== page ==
Why don’t the Baltimore Orioles young starting pitchers, such as Chris Tillman, Zach Britton and Brian Matusz have more trade value in a market where cost controlled starting pitching is in high demand?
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It’s a question that many Orioles fans are asking because they hold the trio in such high regard, at least in terms of what they perceive their relative value in a trade to be. You know, the Orioles should be able to build a trade offer around <insert young starters name here> for a middle of the order bat or something along those lines.
The only issue is that the Orioles young starters, as highly touted as they are in their own organization, just don’t have much trade value right now. That’s not to say that other organizations don’t see the potential there or don’t believe in any of them, but due to inconsistent performance, health concerns, or both those guys just don’t hold a lot of value. If the Orioles were going to trade any one of them then now is probably the absolute worst time to do it, as other organizations are salivating at the opportunity to buy low on three young, cost controlled starting pitchers that still have a great deal of upside.
Although the upside is still there, each one of the three starters I’ve mentioned aren’t without their issues or concerns. In this piece I am going to focus on Chris Tillman and explain why his value didn’t absolutely boom after the half season he put together during the second half of the 2012 season.
Chris Tillman was the Seattle Mariners top pitching prospect when the Orioles acquired him in the deal that sent Erik Bedard to Seattle. Tillman was promoted to Triple-A Norfolk in 2009 after having a great deal of success in Double-A Bowie the year before. After just 18 starts in Norfolk and a 2.70 ERA over those 96.2 innings of work the Orioles apparently felt that Tillman was ready for the big leagues, although some would say they probably didn’t feel like they had many other options outside of him at that point.
Tillman struggled mightily at the major league level in 2009, to the tune of a 5.40 ERA over 12 starts and 65 innings. He put together another strong showing in Norfolk during the 2010 season, posting a 3.34 ERA over 21 starts and 121.1 innings of work. The Orioles, once again, felt that he was ready for the big leagues but he ended up struggling even worse than before – posting a 5.87 ERA over 11 starts and 53.2 innings. In 2011 Tillman ended up putting up horrible numbers at both the Triple-A and major league level to the tune of a 5.19 ERA in Norfolk and a 5.52 ERA with the Orioles.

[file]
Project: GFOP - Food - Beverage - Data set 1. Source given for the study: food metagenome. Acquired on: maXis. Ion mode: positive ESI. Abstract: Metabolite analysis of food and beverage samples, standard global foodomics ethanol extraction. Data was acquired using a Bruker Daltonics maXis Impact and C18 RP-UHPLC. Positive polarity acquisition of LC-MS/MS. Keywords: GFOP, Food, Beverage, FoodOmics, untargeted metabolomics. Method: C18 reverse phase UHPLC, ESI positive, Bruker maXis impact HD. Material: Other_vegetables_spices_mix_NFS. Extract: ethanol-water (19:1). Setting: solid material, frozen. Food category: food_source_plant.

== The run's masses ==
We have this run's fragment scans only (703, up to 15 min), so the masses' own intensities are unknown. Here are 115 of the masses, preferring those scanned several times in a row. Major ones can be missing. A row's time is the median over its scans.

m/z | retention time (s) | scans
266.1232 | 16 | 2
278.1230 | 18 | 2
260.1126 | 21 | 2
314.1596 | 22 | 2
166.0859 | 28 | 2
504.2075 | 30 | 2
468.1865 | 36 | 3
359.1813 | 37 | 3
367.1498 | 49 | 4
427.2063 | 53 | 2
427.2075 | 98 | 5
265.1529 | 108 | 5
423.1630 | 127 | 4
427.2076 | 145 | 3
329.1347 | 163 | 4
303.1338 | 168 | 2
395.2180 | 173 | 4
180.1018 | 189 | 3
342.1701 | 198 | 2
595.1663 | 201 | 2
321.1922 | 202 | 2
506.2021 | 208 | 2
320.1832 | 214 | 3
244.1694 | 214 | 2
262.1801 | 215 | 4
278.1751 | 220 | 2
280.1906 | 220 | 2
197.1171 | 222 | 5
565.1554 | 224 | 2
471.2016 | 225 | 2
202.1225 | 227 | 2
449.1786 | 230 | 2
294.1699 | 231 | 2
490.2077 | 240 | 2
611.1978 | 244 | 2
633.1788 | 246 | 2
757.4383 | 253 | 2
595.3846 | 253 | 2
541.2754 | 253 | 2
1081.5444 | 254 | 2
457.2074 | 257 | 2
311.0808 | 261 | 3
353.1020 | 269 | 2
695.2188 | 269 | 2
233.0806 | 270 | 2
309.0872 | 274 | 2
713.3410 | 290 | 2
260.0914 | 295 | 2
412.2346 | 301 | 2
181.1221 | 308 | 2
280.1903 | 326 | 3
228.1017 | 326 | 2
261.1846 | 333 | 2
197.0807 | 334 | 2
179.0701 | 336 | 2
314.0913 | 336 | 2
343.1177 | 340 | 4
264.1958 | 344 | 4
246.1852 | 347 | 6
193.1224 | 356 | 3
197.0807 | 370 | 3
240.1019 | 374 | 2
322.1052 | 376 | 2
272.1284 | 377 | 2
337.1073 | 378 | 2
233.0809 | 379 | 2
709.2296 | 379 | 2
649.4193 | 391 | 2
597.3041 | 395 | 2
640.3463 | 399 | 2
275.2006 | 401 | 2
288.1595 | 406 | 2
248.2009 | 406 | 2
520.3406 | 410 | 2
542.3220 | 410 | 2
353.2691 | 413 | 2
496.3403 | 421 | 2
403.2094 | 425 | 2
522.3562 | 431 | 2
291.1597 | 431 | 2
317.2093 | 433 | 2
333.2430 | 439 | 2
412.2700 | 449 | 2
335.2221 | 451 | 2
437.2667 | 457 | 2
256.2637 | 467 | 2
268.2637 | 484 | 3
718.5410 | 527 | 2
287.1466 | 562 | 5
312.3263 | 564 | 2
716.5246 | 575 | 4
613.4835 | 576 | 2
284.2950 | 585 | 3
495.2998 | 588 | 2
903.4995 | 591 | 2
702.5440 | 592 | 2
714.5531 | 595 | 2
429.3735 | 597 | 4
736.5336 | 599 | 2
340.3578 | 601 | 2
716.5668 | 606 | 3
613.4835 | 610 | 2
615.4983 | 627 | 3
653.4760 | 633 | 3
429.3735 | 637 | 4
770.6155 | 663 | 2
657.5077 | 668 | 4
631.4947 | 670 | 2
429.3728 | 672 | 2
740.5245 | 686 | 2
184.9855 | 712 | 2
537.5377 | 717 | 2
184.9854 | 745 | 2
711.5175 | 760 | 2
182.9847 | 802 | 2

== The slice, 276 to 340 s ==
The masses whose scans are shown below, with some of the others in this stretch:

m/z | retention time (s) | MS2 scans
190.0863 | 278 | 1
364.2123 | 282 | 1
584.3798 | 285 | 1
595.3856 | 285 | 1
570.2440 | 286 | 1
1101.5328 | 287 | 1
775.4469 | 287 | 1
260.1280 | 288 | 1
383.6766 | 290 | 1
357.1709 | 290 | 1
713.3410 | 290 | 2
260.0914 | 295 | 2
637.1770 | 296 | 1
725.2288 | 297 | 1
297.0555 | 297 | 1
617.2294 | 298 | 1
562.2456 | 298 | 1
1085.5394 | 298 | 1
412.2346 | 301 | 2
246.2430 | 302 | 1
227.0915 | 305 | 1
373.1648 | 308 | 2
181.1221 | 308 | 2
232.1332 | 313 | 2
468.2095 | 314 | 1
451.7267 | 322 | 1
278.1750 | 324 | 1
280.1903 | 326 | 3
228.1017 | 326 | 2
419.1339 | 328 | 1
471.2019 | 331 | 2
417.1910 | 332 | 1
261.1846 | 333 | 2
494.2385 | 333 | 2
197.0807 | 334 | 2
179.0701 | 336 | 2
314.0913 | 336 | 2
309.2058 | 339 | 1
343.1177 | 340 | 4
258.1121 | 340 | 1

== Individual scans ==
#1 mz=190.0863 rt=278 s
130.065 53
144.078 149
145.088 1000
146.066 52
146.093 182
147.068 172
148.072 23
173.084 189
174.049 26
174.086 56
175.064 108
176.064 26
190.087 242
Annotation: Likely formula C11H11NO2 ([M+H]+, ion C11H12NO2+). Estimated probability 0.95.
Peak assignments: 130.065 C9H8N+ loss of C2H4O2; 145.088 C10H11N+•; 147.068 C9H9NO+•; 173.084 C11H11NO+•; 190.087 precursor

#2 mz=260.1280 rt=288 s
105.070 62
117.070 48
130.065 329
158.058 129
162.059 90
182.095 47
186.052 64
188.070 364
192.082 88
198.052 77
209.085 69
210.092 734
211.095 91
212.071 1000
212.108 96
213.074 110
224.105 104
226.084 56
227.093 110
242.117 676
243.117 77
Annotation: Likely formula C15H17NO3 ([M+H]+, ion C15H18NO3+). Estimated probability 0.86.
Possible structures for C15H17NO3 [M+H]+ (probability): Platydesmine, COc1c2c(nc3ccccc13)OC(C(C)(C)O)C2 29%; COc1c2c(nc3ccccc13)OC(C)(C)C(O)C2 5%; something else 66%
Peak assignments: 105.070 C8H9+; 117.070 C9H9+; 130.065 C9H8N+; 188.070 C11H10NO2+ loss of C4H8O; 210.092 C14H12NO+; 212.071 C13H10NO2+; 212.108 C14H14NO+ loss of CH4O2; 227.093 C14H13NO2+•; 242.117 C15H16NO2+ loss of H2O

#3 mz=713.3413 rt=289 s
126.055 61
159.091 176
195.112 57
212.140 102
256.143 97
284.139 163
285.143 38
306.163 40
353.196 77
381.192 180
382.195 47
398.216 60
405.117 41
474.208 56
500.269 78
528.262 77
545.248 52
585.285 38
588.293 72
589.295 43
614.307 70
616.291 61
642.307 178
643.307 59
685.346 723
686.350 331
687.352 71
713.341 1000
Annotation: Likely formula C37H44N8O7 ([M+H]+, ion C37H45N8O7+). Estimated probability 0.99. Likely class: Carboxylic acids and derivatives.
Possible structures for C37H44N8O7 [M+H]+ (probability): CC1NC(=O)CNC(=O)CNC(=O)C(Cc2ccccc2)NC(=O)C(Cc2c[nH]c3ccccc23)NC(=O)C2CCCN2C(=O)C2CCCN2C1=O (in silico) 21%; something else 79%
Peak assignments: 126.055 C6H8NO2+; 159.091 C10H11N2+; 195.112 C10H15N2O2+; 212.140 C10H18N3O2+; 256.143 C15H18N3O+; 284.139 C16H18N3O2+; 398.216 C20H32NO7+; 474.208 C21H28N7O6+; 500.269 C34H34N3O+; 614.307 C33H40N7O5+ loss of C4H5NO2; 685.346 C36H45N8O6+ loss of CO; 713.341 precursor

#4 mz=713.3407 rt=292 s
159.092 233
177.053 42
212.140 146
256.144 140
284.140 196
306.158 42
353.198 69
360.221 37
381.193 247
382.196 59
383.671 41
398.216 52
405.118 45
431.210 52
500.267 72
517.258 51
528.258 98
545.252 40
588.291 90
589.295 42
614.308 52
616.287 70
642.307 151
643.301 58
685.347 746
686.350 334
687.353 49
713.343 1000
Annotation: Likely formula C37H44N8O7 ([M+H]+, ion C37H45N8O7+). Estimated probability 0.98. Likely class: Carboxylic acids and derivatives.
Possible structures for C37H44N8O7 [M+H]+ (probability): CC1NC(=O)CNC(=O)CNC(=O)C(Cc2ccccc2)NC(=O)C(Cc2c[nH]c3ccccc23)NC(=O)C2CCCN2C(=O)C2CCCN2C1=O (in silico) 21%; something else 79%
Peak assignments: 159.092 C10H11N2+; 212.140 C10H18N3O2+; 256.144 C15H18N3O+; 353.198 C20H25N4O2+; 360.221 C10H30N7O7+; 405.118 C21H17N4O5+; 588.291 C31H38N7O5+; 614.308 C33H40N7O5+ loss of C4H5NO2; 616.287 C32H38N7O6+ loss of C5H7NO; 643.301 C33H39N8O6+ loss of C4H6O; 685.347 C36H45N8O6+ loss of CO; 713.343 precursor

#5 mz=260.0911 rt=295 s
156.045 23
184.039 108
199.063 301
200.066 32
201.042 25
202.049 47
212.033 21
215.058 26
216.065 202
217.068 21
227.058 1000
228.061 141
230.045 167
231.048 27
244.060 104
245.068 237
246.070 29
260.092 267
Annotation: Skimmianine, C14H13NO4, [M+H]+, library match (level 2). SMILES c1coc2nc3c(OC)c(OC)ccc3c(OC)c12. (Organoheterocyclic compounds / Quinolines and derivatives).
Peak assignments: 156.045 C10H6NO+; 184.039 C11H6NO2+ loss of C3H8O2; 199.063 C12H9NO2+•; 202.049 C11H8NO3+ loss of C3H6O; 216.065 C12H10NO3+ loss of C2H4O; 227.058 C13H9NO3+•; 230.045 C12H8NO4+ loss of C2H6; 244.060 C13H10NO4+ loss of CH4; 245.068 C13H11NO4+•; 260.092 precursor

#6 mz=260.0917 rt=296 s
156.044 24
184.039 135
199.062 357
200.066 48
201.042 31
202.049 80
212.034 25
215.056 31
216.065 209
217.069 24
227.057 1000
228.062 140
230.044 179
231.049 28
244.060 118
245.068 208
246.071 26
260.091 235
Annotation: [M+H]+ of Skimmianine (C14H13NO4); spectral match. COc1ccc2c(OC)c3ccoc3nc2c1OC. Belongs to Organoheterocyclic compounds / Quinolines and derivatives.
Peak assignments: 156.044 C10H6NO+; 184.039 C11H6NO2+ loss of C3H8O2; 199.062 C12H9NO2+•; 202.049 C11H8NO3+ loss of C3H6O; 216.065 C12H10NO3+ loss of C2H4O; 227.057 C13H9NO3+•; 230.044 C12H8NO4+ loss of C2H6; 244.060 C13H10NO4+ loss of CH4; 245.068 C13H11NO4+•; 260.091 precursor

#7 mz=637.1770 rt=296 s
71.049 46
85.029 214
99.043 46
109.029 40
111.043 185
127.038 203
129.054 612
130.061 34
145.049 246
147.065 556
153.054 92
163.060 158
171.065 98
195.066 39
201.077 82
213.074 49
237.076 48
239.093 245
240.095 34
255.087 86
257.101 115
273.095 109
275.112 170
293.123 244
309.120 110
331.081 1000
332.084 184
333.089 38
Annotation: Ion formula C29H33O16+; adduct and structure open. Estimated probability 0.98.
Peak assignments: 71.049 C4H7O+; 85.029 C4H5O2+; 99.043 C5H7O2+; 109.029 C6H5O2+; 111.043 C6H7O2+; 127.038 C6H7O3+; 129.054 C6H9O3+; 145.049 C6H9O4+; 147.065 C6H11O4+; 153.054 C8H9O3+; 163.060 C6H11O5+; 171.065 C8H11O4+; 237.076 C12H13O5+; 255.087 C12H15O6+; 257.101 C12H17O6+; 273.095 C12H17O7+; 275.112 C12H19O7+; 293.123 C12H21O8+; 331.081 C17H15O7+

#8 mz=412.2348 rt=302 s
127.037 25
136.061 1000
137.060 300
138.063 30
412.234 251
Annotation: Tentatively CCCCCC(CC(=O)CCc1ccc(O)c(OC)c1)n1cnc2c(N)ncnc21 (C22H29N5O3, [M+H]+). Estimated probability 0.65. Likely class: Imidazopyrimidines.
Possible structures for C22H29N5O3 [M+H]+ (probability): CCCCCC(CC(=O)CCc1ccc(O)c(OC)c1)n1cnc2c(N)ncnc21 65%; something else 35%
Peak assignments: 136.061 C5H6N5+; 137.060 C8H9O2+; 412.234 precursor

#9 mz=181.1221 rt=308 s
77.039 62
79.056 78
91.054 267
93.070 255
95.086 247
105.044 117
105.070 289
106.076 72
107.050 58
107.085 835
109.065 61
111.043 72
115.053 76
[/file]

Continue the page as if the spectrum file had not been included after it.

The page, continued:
It was after this 2011 season that the organizations opinion of Tillman started to wane, as did the fans and the other organizations around baseball. Was this just another example of the Orioles failing to develop a top pitching prospect?
Something clicked for Tillman leading up to the 2012 season though, as he worked extensively with Rick Peterson to overhaul his mechanics and become better able to repeat his delivery. The work paid off as Tillman picked up a solid three miles-per-hour on his fastball and had better command overall on all of his pitches. The work first paid off in Norfolk, where after a slow start he really started to put it together and had a 3.63 ERA over 15 starts and 89.1 innings. Once again the Orioles felt that he may just be ready for the big leagues and called him up.
He completely dominated the Seattle Mariners in his first start of the season with the Orioles and never really looked back. He put together a string of 15 starts over 86 innings that saw him put up a 9-3 record with a 2.93 ERA and a 1.05 WHIP.
While it certainly looks like Tillman’s trade value should have sky rocketed after a half season performance like that, it hasn’t and it has everything to do with his history of never remaining a consistent starter at the big league level. If Tillman puts together a 2013 similar, or even close, to what he did this past season then yes – I’m sure that every pitching needy organization in baseball will be calling the Orioles about him. But right now, it’s the question of whether he can do it again that’s suppressing his trade value.
I will be reviewing the reasons why Zach Britton and Brian Matusz don’t have as much trade value right now, as they did a season or two ago, in the coming days.